Music biopics: For those about to rock, please don't bother
The sensational storylines are already in place, says Fiona Sturges, so why are biopics of music stars so frequently dreadful?
Tuesday 26 October 2010
It's so brilliant you wonder why nobody thought of it earlier. Sacha Baron Cohen, the mankini-sporting star of Borat, is to play Queen's Freddie Mercury. There, I thought to myself, is a film I'd like to see. But then I pondered a little more about the picture that might be made, a rags-to-riches story starting in Zanzibar and concluding in a Kensington mansion, a tale of a man who battled with his sexuality and his fame. There will be drugs, there will be fornication, there will be jumpsuits aplenty. Who, you wonder, will play Brian May's hair?
Despite its propensity for ludicrousness, the rock biopic has never been more popular. Lately we've seen Kristen Stewart and Dakota Fanning as The Runaways, Sam Riley as Joy Division's Ian Curtis and Andy Serkis as Ian Dury. Now there are countless more in the pipeline: Al Pacino as Phil Spector, Amy Adams as Janis Joplin and David Morrissey as Julian Cope. Rumours abound online of Robert Pattinson playing Kurt Cobain, Mike Myers as Keith Moon and Outkast's Andre 3000 as Jimi Hendrix. Clearly, if film studios are to be believed, we can't get enough of rock'n'rollers on screen.
And why not? The lives of rock stars are ready-made dramas complete with outré outfits, sex, drugs, paranoia and, in many cases, death. The chapters within these fictionalised accounts are already laid out: the troubled childhood, the struggle for recognition, the epochal concerts, the premature death bringing with it the mouth-watering taste of immortality.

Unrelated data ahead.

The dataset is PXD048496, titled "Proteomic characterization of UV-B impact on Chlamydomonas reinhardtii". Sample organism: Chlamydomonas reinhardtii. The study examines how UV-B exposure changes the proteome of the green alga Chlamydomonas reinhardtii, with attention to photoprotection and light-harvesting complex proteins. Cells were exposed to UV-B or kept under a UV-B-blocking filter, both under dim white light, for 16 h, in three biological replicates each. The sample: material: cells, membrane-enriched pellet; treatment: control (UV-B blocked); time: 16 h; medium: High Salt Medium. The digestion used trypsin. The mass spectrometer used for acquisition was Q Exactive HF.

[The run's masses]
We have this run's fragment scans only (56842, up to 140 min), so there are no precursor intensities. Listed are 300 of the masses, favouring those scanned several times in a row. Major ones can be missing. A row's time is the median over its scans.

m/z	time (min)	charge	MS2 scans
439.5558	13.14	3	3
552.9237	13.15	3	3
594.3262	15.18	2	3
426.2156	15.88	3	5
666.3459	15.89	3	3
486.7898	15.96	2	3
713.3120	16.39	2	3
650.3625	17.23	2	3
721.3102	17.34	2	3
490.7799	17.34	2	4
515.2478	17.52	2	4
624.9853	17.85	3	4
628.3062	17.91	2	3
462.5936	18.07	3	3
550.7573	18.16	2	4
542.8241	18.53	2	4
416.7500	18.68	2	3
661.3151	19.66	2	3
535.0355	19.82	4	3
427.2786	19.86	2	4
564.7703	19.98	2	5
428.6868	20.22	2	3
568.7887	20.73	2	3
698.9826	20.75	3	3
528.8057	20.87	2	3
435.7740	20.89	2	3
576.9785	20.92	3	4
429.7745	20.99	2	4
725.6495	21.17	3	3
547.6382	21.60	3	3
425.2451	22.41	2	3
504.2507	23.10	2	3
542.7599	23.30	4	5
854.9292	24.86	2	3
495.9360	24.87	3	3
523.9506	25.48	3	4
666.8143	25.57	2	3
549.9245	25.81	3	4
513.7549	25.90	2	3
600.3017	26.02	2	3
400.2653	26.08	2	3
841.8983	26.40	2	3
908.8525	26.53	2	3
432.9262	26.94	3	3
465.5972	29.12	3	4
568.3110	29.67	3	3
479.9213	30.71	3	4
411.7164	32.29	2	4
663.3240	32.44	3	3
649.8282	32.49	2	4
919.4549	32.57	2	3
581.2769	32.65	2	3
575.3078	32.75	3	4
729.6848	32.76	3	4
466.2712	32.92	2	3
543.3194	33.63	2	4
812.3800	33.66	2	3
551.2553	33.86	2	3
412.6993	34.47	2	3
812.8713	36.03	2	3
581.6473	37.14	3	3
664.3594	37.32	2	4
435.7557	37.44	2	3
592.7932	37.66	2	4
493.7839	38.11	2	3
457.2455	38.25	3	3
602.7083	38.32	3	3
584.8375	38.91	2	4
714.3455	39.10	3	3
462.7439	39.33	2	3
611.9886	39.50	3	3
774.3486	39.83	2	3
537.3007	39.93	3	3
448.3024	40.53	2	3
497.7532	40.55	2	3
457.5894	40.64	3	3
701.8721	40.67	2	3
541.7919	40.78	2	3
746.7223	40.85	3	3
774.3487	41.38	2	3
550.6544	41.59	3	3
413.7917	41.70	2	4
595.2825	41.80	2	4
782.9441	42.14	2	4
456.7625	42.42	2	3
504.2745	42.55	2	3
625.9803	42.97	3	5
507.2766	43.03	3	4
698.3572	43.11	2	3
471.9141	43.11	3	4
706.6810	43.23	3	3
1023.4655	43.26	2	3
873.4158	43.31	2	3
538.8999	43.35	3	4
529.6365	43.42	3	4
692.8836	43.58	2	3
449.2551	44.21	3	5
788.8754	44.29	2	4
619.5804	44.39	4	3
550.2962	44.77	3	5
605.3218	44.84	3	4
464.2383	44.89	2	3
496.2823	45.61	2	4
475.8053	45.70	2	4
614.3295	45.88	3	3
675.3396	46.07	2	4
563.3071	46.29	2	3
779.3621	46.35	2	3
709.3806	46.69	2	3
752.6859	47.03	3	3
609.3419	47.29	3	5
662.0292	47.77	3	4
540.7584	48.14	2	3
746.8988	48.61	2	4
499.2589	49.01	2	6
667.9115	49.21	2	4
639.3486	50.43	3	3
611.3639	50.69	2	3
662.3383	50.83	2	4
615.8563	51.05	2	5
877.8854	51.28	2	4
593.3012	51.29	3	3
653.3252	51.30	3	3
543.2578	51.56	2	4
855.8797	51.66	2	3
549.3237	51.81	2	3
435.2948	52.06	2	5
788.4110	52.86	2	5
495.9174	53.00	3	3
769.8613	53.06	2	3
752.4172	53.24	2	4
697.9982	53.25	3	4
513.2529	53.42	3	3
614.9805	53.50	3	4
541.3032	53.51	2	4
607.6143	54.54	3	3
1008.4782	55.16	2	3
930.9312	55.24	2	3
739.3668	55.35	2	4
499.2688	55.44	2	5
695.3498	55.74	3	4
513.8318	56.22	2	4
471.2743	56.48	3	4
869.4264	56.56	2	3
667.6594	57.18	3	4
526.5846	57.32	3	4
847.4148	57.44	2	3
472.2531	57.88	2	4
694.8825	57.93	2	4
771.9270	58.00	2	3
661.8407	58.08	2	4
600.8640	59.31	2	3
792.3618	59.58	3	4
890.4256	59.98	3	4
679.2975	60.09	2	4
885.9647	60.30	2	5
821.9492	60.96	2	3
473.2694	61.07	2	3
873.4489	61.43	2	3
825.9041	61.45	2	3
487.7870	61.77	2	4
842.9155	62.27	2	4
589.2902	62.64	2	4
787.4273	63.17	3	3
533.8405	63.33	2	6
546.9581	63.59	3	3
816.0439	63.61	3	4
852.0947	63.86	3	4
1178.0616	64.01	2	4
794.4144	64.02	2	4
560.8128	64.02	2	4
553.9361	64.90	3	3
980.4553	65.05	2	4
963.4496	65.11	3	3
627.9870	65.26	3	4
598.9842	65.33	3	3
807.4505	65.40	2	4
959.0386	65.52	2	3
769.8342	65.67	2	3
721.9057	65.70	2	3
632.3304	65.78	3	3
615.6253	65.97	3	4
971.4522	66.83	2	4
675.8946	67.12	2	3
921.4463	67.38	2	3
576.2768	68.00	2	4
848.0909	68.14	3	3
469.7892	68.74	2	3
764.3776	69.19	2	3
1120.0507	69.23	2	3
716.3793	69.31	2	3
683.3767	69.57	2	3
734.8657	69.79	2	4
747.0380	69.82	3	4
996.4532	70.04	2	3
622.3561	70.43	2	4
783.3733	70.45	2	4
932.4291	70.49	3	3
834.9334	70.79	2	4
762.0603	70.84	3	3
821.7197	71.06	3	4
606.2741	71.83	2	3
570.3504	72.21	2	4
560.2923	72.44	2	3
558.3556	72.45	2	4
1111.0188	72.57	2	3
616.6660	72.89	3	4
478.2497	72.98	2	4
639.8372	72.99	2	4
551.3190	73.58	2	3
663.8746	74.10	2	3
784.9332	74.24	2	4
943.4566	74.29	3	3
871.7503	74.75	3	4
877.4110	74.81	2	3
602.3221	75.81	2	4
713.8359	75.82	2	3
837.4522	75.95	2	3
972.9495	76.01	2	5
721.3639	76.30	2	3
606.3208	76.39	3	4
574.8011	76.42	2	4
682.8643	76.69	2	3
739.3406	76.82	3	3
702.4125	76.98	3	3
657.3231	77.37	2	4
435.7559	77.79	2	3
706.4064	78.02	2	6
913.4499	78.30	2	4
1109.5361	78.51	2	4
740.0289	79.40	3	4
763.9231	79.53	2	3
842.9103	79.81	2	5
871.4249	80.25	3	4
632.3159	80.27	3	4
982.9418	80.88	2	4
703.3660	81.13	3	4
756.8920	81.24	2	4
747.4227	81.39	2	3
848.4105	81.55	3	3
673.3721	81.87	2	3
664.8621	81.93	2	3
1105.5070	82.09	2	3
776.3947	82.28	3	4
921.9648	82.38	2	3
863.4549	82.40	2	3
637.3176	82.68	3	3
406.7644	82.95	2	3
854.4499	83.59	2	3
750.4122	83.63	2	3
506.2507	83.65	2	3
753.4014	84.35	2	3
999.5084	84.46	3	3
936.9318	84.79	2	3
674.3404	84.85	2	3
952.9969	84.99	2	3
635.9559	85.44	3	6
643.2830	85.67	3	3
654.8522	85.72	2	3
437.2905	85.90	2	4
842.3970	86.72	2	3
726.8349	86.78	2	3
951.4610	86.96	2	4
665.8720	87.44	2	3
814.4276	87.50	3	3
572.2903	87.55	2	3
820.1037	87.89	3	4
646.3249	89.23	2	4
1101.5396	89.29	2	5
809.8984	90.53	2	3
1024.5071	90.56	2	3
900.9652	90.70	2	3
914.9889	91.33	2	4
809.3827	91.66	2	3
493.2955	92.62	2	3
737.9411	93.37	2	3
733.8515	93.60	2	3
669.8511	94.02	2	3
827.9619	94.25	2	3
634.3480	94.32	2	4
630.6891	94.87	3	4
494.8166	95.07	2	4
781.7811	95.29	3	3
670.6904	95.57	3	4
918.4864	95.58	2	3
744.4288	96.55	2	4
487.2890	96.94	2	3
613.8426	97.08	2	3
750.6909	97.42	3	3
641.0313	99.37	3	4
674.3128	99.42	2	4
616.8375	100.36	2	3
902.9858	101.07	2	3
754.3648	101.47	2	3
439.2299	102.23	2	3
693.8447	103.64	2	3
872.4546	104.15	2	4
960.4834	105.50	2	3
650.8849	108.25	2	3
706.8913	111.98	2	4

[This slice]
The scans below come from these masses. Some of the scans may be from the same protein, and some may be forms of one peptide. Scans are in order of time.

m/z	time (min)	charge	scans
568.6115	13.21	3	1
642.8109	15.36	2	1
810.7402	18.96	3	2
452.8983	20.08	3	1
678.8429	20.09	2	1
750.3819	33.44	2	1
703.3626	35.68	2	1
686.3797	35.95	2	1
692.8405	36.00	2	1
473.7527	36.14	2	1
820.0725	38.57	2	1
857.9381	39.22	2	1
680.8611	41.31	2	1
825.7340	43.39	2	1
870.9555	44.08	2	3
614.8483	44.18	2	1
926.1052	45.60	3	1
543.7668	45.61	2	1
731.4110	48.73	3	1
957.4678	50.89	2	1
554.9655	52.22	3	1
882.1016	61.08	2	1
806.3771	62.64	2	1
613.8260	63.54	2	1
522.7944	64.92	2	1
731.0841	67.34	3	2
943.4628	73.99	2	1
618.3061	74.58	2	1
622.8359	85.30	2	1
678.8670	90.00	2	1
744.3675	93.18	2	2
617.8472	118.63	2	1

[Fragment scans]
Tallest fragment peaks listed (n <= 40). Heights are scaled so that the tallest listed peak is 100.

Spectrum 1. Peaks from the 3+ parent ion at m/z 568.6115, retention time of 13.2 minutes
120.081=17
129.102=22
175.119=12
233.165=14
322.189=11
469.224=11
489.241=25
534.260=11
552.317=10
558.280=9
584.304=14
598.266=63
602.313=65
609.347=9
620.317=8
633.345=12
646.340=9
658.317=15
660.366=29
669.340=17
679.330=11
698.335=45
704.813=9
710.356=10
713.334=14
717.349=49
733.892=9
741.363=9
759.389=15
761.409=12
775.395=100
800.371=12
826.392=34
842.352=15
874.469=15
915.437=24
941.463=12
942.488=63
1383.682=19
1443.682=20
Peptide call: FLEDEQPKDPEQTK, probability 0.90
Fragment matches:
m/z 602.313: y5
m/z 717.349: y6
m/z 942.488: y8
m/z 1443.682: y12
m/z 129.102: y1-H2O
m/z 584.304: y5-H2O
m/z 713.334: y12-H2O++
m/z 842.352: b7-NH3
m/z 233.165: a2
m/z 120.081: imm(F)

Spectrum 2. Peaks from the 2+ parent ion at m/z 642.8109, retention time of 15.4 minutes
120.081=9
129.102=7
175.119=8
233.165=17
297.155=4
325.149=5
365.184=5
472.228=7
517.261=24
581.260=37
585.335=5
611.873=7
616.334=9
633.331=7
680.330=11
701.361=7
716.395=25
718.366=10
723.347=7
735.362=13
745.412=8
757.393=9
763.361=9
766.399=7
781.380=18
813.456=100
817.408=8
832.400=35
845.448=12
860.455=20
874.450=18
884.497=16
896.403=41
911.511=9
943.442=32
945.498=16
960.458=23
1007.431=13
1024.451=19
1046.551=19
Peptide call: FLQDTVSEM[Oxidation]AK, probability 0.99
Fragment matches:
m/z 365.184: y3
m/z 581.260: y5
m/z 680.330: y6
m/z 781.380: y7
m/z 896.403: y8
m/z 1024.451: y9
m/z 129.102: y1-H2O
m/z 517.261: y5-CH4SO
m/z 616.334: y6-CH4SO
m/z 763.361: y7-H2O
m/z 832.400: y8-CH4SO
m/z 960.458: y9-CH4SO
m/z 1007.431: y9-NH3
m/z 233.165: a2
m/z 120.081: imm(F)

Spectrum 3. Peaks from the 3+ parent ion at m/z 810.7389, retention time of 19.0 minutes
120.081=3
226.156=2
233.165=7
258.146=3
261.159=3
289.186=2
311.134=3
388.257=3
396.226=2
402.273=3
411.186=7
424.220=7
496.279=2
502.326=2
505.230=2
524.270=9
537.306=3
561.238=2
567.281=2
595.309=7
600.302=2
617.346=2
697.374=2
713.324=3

So why are the results so consistently abominable? When rock stars get the Hollywood treatment, more often than not the films emerge as tawdry soap operas, earnest snooze-fests or unintentional comedies that end up echoing one of the few good (alas, fictional) rock films ever made: This Is Spinal Tap.
There have, of course, been a scattering of decent ones, among them Walk the Line, What's Love Got to Do with It and Alex Cox's Sid and Nancy. All of these played fast and loose with the facts and yet offered, largely through the ferocity of the central performances, convincing portraits of musicians struggling with their personal lives and the weight of professional expectation. More recently, Anton Corbijn's Control captured the look and the mood of Joy Division even if it shed more light on Ian Curtis's domestic arrangements than his inner genius.
But these are the exceptions to the rule. Most heinous of all is that mainstream rock biopics invariably lack the crucial insight into the creative brilliance that turned the musician in question into a living deity. Instead they wheel out the same stereotypes – would-be icons surrounded by Machiavellian managers, baffled band-mates, sinister drug dealers, ornamental groupies – amid tired tales of ambition, egotism, self-abuse and redemption.
Then there are the bad outfits and the slippery accents that frequently make the rock flick more about impersonation than performance. If it's pantomime you're after, look no further than the Jerry Lee Lewis biopic Great Balls of Fire! starring Dennis Quaid, a film so zany that it merited an exclamation mark in the title.
When the actors struggle, it's often left to the wigs to take centre stage, their presence so powerful in certain films that the viewer cannot think about anything else. Remember Michael Pitt's blonde curtain as Kurt Cobain in Last Days? Or Leo Gregory's plumped-up bowl cut as Brian Jones in Stoned? And how about Meg Ryan's mousey fright-wig in Oliver Stone's 1991 film The Doors?
The Doors signifies all that is laughable about the rock biopic, an example of how to take a serviceable rock'n'roll story and, through blinkered adoration and unforgivable pomposity, render it both ridiculous and boring.
The moral of the story? Leave the films to the film-makers and the music to the musicians. And, for the love of God, leave poor Freddie alone.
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